The USA is the most affected country with COVID-19 pandemic in the world, with an estimate of 3,098,084 reported cases and 133,972 total deaths on July 7, 2020 [1]. Subsequently, hospitals workload slashed by more than 50% during this unprecedented emergency scenario, as well as urology workload slashed by 72%. Moreover, the monthly estimated financial losses of USA hospitals reached up to 60 Billion $ [2].

In Europe, Italy was severely affected with COVID-19 pandemic, especially in March and April 2020. In Bergamo City, the marked surge of virus infection and increase in the number of critically ill patients led to a reduction in beds’ capacity by two-thirds, and at certain time, urological procedures including some emergency surgery were stopped completely due to lack of resources and medical staff [3].

Urolithiasis is a unique disease that can lead to emergencies and can adversely affect kidney function during long-term follow-up, especially if infections coexist. Therefore, timely and appropriate management is essential. Recently, Flammia et al. studied the change of urinary stone emergencies in the time of COVID-19. Their findings suggested that urinary stone emergencies are mainly severe, as patients presented during COVID-19 pandemic had higher levels of serum creatinine compared to a non-COVID-19 time, and continuous care should be maintained for those patients [4].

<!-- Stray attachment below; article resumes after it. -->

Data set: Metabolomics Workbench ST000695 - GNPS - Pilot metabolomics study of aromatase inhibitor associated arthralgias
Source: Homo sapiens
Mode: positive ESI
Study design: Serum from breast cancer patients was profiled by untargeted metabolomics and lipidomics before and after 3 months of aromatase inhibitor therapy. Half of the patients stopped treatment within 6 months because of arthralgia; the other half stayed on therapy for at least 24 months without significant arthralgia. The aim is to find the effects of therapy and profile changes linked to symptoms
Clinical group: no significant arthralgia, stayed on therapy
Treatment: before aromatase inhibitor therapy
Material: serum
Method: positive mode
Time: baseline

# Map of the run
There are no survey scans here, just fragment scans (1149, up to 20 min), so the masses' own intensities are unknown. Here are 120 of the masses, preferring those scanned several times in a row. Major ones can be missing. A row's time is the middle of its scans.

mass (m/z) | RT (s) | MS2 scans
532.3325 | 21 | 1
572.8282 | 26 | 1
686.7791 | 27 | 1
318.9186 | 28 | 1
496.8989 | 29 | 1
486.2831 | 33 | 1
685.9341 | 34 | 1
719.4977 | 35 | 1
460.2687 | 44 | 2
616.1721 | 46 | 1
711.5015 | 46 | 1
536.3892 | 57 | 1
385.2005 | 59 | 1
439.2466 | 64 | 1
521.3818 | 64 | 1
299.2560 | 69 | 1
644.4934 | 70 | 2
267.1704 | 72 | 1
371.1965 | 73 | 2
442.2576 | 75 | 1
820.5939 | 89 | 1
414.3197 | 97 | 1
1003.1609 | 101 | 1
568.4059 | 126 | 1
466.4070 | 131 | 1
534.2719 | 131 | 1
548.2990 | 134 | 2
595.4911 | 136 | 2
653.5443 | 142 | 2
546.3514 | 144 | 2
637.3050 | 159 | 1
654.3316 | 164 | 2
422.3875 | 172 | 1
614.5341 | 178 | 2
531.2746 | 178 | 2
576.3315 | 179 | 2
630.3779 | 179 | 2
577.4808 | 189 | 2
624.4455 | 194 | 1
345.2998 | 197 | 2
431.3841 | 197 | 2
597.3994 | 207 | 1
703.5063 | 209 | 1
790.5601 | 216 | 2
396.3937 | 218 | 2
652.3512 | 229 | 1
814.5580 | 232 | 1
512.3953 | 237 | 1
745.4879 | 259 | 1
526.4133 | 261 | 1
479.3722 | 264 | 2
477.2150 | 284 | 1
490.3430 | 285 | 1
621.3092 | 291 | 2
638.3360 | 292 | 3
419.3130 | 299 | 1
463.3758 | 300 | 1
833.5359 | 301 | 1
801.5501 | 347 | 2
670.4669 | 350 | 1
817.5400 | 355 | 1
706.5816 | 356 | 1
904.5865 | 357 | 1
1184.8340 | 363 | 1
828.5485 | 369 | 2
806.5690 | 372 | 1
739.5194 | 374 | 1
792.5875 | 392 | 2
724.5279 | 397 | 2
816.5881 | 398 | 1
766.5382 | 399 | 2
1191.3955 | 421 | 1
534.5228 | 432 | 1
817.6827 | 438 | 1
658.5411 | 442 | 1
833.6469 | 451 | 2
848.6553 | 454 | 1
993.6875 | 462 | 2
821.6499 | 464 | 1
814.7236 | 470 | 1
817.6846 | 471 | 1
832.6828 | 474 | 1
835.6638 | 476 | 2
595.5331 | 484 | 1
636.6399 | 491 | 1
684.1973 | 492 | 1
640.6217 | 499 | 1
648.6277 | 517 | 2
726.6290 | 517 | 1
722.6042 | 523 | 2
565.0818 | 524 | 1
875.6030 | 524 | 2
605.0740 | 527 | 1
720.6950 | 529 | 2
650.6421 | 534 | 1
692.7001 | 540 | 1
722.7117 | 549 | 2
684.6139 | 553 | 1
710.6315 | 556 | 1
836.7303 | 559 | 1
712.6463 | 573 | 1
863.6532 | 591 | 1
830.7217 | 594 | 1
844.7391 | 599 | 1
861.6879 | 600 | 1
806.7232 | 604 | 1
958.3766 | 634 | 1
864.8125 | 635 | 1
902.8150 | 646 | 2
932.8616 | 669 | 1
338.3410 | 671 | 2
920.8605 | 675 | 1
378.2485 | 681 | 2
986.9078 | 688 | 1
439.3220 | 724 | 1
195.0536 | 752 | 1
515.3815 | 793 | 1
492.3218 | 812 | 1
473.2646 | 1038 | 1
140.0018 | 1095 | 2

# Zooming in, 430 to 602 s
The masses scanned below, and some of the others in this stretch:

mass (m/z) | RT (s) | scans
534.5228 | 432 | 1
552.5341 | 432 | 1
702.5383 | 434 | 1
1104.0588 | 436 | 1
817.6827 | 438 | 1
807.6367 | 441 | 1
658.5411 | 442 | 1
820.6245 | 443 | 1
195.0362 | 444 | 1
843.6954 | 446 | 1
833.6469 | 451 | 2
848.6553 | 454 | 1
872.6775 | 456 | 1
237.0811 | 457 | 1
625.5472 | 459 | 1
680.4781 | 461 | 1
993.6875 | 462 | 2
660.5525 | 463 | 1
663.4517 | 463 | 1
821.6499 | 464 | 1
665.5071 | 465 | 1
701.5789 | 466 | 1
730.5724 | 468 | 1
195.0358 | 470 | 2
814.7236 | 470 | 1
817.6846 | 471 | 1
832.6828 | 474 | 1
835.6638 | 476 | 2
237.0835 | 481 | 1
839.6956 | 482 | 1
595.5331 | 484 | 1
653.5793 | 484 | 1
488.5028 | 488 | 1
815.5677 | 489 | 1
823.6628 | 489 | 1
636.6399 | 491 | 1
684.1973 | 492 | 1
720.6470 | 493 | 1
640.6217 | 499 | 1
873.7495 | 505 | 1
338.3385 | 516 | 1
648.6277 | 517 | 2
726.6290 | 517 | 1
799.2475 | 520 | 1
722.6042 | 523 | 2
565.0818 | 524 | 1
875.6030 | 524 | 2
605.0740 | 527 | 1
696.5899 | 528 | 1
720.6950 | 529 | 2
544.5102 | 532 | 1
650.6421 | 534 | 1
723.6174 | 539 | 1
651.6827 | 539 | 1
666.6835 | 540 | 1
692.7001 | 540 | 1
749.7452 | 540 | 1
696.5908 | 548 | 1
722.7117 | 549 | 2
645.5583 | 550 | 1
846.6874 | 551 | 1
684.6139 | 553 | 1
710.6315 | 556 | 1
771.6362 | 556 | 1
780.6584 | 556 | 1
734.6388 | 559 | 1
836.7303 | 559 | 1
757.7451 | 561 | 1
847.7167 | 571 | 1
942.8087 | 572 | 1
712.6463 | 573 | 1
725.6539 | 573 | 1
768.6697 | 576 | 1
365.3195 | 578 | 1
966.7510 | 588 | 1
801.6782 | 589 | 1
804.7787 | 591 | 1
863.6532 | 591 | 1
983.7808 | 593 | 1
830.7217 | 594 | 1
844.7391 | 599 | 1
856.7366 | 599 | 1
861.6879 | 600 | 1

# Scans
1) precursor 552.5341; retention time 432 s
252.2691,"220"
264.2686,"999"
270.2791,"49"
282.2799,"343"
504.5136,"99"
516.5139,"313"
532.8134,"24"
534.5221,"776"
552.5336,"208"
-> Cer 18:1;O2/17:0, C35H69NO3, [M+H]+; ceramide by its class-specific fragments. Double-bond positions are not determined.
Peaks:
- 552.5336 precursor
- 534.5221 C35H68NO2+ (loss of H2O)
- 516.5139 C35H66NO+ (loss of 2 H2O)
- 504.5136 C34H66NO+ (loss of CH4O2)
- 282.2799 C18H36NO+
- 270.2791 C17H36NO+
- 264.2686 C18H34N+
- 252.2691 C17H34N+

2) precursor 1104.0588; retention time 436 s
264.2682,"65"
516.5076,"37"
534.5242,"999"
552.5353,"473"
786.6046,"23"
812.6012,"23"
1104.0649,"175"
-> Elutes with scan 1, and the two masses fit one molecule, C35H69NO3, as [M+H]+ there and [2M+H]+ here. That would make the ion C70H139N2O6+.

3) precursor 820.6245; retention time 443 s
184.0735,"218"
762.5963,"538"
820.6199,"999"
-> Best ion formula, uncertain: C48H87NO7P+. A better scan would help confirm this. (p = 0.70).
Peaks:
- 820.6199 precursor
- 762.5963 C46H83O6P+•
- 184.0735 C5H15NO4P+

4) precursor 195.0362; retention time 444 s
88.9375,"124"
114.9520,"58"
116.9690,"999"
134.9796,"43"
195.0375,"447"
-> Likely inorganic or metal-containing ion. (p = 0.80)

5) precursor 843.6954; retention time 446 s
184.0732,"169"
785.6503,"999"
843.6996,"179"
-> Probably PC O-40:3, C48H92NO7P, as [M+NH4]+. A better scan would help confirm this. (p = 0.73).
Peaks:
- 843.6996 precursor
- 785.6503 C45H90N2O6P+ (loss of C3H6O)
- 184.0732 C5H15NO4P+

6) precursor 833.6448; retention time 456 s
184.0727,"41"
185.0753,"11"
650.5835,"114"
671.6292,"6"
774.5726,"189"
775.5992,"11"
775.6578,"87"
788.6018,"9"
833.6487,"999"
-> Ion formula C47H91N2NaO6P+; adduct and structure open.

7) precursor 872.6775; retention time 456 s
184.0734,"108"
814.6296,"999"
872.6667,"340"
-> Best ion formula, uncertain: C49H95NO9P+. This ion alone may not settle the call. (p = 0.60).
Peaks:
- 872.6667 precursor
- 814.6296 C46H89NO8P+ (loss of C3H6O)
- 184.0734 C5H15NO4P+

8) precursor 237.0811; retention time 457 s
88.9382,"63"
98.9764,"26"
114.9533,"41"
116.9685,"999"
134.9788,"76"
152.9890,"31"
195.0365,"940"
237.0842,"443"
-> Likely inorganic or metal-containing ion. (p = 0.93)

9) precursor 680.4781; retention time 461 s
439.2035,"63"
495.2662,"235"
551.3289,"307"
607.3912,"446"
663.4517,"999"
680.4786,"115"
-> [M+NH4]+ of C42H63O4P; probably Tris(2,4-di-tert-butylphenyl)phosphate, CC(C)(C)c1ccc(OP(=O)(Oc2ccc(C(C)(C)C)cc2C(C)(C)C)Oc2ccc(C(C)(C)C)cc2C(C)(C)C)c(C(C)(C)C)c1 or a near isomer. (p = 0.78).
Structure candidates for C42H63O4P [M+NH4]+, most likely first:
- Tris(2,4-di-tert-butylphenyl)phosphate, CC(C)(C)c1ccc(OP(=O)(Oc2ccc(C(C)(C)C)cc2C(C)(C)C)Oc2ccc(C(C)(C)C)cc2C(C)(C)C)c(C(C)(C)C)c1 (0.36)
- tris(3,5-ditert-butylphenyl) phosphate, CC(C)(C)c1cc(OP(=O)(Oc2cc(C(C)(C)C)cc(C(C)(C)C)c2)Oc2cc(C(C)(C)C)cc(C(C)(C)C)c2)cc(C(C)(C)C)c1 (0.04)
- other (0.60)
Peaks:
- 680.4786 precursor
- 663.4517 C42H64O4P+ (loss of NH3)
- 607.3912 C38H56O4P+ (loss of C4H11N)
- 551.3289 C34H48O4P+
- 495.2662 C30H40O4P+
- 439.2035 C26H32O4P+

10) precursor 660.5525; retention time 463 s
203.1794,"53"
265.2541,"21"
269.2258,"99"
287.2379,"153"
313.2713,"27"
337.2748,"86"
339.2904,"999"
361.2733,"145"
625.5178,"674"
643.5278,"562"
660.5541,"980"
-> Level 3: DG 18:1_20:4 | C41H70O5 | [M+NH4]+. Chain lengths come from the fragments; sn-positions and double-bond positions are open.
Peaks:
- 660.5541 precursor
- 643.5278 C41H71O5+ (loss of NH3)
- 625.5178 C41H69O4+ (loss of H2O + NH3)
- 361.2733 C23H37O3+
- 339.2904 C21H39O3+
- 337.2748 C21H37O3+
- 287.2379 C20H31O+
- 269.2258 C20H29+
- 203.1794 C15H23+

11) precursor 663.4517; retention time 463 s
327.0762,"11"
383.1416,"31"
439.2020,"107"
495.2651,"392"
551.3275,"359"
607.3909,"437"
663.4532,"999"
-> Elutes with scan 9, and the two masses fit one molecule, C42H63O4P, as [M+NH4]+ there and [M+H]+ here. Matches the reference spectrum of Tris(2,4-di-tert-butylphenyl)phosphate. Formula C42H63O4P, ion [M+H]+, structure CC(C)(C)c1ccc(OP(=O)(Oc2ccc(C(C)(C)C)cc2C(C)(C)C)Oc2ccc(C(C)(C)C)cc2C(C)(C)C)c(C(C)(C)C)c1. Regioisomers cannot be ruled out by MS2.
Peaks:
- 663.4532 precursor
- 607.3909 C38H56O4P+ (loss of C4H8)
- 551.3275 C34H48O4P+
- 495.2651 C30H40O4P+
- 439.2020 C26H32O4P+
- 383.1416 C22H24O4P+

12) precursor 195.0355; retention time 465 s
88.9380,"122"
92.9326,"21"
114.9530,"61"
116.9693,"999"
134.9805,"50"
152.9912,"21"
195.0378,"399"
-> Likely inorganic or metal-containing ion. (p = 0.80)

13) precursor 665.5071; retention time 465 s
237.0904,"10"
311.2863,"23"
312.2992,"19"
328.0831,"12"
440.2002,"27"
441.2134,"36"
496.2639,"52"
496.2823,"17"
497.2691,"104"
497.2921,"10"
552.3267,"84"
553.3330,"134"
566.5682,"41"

We aimed in the current review to give a critical insight into the recently published recommendations, clinical pathways, and triage systems of the different treatment options for urinary stones in the time of COVID-19, to help urologists in their treatment decision during this unprecedented situation.

2 Main text

2.1 Materials and methods

In this non-systematic review, we searched articles in PubMed from January 1, 2020, through June 1, 2020. We used the search terms “COVID-19,” “Coronavirus,” “SARSCoV-2,” “Pandemic,” “Urinary stones,” “Urolithiasis,” “Treatment,” “Triage,” “Guidelines,” and “recommendations.” We included original articles, review articles, research letters, letter to editors, commentaries, and editorials. Non-English language articles were not included, as well as COVID-19 researches that were out of scope to our research.

Finally, fourteen publications were the basis of our review article. Most of evidence in the present review is based on experience of the authors in the management of COVID-19 in their institutions.

3 General considerations for urolithiasis treatment options during COVID-19

3.1 Impact of COVID-19 on urolithiasis practice